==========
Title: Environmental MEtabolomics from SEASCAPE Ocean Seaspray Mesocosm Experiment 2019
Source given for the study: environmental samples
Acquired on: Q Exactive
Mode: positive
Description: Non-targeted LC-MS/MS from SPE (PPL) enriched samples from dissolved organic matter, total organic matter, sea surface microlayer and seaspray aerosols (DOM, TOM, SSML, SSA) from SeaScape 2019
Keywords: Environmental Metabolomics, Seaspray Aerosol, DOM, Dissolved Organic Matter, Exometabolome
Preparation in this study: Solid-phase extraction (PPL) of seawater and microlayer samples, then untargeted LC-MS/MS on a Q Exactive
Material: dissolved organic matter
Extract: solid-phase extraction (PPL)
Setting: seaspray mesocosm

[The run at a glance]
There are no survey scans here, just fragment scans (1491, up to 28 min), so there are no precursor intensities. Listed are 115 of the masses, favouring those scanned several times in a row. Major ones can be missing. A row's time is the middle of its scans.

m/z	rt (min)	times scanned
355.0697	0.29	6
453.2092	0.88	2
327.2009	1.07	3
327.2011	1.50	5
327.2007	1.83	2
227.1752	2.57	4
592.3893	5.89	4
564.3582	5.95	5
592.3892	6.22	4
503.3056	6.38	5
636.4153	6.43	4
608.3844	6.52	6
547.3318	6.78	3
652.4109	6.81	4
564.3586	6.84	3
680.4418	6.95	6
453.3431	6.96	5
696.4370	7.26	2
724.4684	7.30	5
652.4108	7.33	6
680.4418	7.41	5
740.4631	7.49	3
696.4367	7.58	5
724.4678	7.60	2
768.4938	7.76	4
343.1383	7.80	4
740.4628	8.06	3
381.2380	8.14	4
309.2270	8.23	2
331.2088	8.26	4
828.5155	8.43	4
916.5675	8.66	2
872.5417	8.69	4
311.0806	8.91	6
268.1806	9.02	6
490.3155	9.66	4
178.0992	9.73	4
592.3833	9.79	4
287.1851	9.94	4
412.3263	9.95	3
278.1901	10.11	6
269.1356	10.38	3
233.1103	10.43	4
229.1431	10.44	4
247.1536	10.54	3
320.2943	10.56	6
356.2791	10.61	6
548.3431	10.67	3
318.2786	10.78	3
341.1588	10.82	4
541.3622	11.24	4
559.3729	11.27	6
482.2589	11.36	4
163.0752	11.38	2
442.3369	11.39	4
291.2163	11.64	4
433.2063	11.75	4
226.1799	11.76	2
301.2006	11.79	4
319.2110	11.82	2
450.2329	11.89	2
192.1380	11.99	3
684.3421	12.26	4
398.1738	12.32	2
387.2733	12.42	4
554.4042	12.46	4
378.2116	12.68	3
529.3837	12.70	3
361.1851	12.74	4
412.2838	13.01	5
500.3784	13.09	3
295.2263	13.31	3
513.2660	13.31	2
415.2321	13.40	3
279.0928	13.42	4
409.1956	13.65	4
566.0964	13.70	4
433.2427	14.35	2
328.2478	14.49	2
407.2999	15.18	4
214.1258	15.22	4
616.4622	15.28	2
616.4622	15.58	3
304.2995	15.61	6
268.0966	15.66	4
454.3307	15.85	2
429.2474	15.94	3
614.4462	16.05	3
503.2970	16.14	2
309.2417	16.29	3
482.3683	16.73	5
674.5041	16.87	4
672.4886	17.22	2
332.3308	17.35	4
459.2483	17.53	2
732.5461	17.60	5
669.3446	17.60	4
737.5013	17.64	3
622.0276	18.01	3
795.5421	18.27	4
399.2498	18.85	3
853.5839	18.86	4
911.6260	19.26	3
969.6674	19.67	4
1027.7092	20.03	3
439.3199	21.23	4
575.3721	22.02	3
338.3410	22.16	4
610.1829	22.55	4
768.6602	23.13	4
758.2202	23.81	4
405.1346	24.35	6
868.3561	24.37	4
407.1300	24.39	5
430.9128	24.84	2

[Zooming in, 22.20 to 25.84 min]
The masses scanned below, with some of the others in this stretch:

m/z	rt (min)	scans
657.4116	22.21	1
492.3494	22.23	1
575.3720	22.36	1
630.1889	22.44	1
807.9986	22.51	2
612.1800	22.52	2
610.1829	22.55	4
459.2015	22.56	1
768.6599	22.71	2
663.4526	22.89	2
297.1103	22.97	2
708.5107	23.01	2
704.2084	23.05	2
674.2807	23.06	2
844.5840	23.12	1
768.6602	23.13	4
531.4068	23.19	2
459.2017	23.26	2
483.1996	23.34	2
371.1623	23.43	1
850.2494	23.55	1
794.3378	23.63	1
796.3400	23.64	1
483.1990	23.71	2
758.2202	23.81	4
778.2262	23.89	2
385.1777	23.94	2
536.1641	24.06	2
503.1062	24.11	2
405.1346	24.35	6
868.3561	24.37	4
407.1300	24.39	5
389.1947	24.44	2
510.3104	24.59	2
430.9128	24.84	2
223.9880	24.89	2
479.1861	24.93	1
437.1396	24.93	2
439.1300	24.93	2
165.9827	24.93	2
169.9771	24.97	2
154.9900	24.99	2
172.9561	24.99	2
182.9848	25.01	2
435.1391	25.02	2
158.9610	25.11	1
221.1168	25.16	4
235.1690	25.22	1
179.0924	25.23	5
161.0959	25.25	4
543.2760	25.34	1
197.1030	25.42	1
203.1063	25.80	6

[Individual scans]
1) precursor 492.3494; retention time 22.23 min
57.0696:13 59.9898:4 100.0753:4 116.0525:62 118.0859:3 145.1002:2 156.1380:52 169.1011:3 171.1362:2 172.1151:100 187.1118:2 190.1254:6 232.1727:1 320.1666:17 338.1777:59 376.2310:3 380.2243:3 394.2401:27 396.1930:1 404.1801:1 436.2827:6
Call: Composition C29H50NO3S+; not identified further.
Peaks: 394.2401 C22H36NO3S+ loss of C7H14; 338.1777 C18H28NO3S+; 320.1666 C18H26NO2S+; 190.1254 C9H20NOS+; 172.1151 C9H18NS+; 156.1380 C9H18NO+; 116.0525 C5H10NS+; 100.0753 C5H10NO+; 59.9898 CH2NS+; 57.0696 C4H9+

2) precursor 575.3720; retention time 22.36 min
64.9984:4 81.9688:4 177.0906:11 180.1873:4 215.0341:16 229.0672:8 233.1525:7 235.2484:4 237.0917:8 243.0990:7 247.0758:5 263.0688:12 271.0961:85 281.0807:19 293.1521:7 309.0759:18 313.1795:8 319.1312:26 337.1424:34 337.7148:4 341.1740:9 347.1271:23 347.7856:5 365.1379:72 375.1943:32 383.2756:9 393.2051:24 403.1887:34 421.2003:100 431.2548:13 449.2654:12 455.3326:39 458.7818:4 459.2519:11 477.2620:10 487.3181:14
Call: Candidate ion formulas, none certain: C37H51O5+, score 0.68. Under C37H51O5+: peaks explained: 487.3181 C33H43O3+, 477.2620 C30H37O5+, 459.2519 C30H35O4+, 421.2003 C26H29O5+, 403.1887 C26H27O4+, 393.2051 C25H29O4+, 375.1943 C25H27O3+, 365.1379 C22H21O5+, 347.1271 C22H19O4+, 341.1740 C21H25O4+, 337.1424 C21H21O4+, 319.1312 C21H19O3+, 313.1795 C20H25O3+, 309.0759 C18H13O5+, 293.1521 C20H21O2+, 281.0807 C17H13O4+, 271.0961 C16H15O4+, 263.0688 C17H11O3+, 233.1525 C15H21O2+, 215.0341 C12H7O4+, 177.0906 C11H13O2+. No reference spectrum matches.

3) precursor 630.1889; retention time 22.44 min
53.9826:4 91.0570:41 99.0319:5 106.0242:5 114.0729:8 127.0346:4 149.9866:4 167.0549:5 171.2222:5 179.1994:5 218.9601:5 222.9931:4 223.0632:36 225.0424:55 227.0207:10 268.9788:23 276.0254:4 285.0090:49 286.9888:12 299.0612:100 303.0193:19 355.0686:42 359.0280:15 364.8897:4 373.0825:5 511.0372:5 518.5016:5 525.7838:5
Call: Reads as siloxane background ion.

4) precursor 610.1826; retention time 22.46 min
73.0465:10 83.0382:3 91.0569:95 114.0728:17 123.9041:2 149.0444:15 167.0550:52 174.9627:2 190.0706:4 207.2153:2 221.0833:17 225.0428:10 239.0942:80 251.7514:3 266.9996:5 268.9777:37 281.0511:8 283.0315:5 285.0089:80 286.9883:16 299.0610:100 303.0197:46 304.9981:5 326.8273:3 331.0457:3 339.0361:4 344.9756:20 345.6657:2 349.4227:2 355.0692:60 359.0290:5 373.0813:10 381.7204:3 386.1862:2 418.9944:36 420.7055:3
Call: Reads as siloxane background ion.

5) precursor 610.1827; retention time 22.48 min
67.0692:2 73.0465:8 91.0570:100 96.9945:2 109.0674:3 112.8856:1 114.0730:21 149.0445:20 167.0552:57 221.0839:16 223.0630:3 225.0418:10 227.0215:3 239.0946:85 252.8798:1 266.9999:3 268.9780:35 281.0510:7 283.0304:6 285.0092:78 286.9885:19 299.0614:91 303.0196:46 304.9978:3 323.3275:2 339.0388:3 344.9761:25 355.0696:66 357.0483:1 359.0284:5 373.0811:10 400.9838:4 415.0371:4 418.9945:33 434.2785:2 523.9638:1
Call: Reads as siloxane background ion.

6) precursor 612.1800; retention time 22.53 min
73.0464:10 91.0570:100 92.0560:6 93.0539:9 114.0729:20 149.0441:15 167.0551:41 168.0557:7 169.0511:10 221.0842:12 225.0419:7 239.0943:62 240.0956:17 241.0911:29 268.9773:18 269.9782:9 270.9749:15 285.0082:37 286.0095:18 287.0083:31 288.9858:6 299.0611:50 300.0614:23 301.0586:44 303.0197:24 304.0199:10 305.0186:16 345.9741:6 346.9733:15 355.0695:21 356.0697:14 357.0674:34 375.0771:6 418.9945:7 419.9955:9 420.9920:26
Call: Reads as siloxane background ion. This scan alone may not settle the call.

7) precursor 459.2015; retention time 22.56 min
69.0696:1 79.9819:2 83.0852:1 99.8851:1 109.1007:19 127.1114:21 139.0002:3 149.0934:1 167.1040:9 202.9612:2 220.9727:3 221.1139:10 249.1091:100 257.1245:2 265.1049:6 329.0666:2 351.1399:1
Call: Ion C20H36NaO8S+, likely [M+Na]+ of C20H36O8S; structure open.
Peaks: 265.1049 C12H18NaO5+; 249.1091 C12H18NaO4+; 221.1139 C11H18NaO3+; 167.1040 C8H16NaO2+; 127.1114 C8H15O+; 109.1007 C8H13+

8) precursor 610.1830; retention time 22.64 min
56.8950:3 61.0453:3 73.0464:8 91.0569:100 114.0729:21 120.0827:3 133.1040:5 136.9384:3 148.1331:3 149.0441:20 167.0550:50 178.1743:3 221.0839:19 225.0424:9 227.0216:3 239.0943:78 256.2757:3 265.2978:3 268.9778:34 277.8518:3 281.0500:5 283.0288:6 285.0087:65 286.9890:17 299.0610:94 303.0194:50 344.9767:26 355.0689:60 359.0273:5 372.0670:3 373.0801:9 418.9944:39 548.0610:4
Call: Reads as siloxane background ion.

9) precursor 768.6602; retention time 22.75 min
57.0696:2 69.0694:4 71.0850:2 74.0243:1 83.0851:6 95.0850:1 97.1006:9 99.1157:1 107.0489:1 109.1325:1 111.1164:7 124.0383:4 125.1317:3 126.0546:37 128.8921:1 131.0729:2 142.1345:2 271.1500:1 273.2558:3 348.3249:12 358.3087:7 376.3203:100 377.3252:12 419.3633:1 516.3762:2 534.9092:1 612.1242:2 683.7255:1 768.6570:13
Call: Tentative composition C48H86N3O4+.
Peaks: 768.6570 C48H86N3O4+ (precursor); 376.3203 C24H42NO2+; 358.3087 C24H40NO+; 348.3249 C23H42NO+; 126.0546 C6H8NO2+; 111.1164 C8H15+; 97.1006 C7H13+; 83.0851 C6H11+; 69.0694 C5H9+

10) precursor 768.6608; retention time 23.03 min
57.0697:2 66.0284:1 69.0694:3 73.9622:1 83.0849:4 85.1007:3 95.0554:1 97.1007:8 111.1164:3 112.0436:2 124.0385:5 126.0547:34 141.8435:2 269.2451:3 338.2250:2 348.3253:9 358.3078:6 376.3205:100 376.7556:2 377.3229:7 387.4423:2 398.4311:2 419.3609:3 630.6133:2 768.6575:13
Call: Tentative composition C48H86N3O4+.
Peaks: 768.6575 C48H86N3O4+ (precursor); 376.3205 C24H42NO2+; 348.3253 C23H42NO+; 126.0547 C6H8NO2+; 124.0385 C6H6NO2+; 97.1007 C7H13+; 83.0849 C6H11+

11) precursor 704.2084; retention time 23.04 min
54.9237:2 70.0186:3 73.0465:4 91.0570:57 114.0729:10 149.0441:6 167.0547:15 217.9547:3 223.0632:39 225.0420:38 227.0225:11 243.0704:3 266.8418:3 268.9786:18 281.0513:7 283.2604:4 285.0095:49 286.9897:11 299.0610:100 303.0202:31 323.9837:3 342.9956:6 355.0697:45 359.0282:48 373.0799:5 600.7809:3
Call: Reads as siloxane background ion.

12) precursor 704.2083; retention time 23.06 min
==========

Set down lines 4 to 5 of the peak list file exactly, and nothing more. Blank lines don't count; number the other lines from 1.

Mode: positive
Description: Non-targeted LC-MS/MS from SPE (PPL) enriched samples from dissolved organic matter, total organic matter, sea surface microlayer and seaspray aerosols (DOM, TOM, SSML, SSA) from SeaScape 2019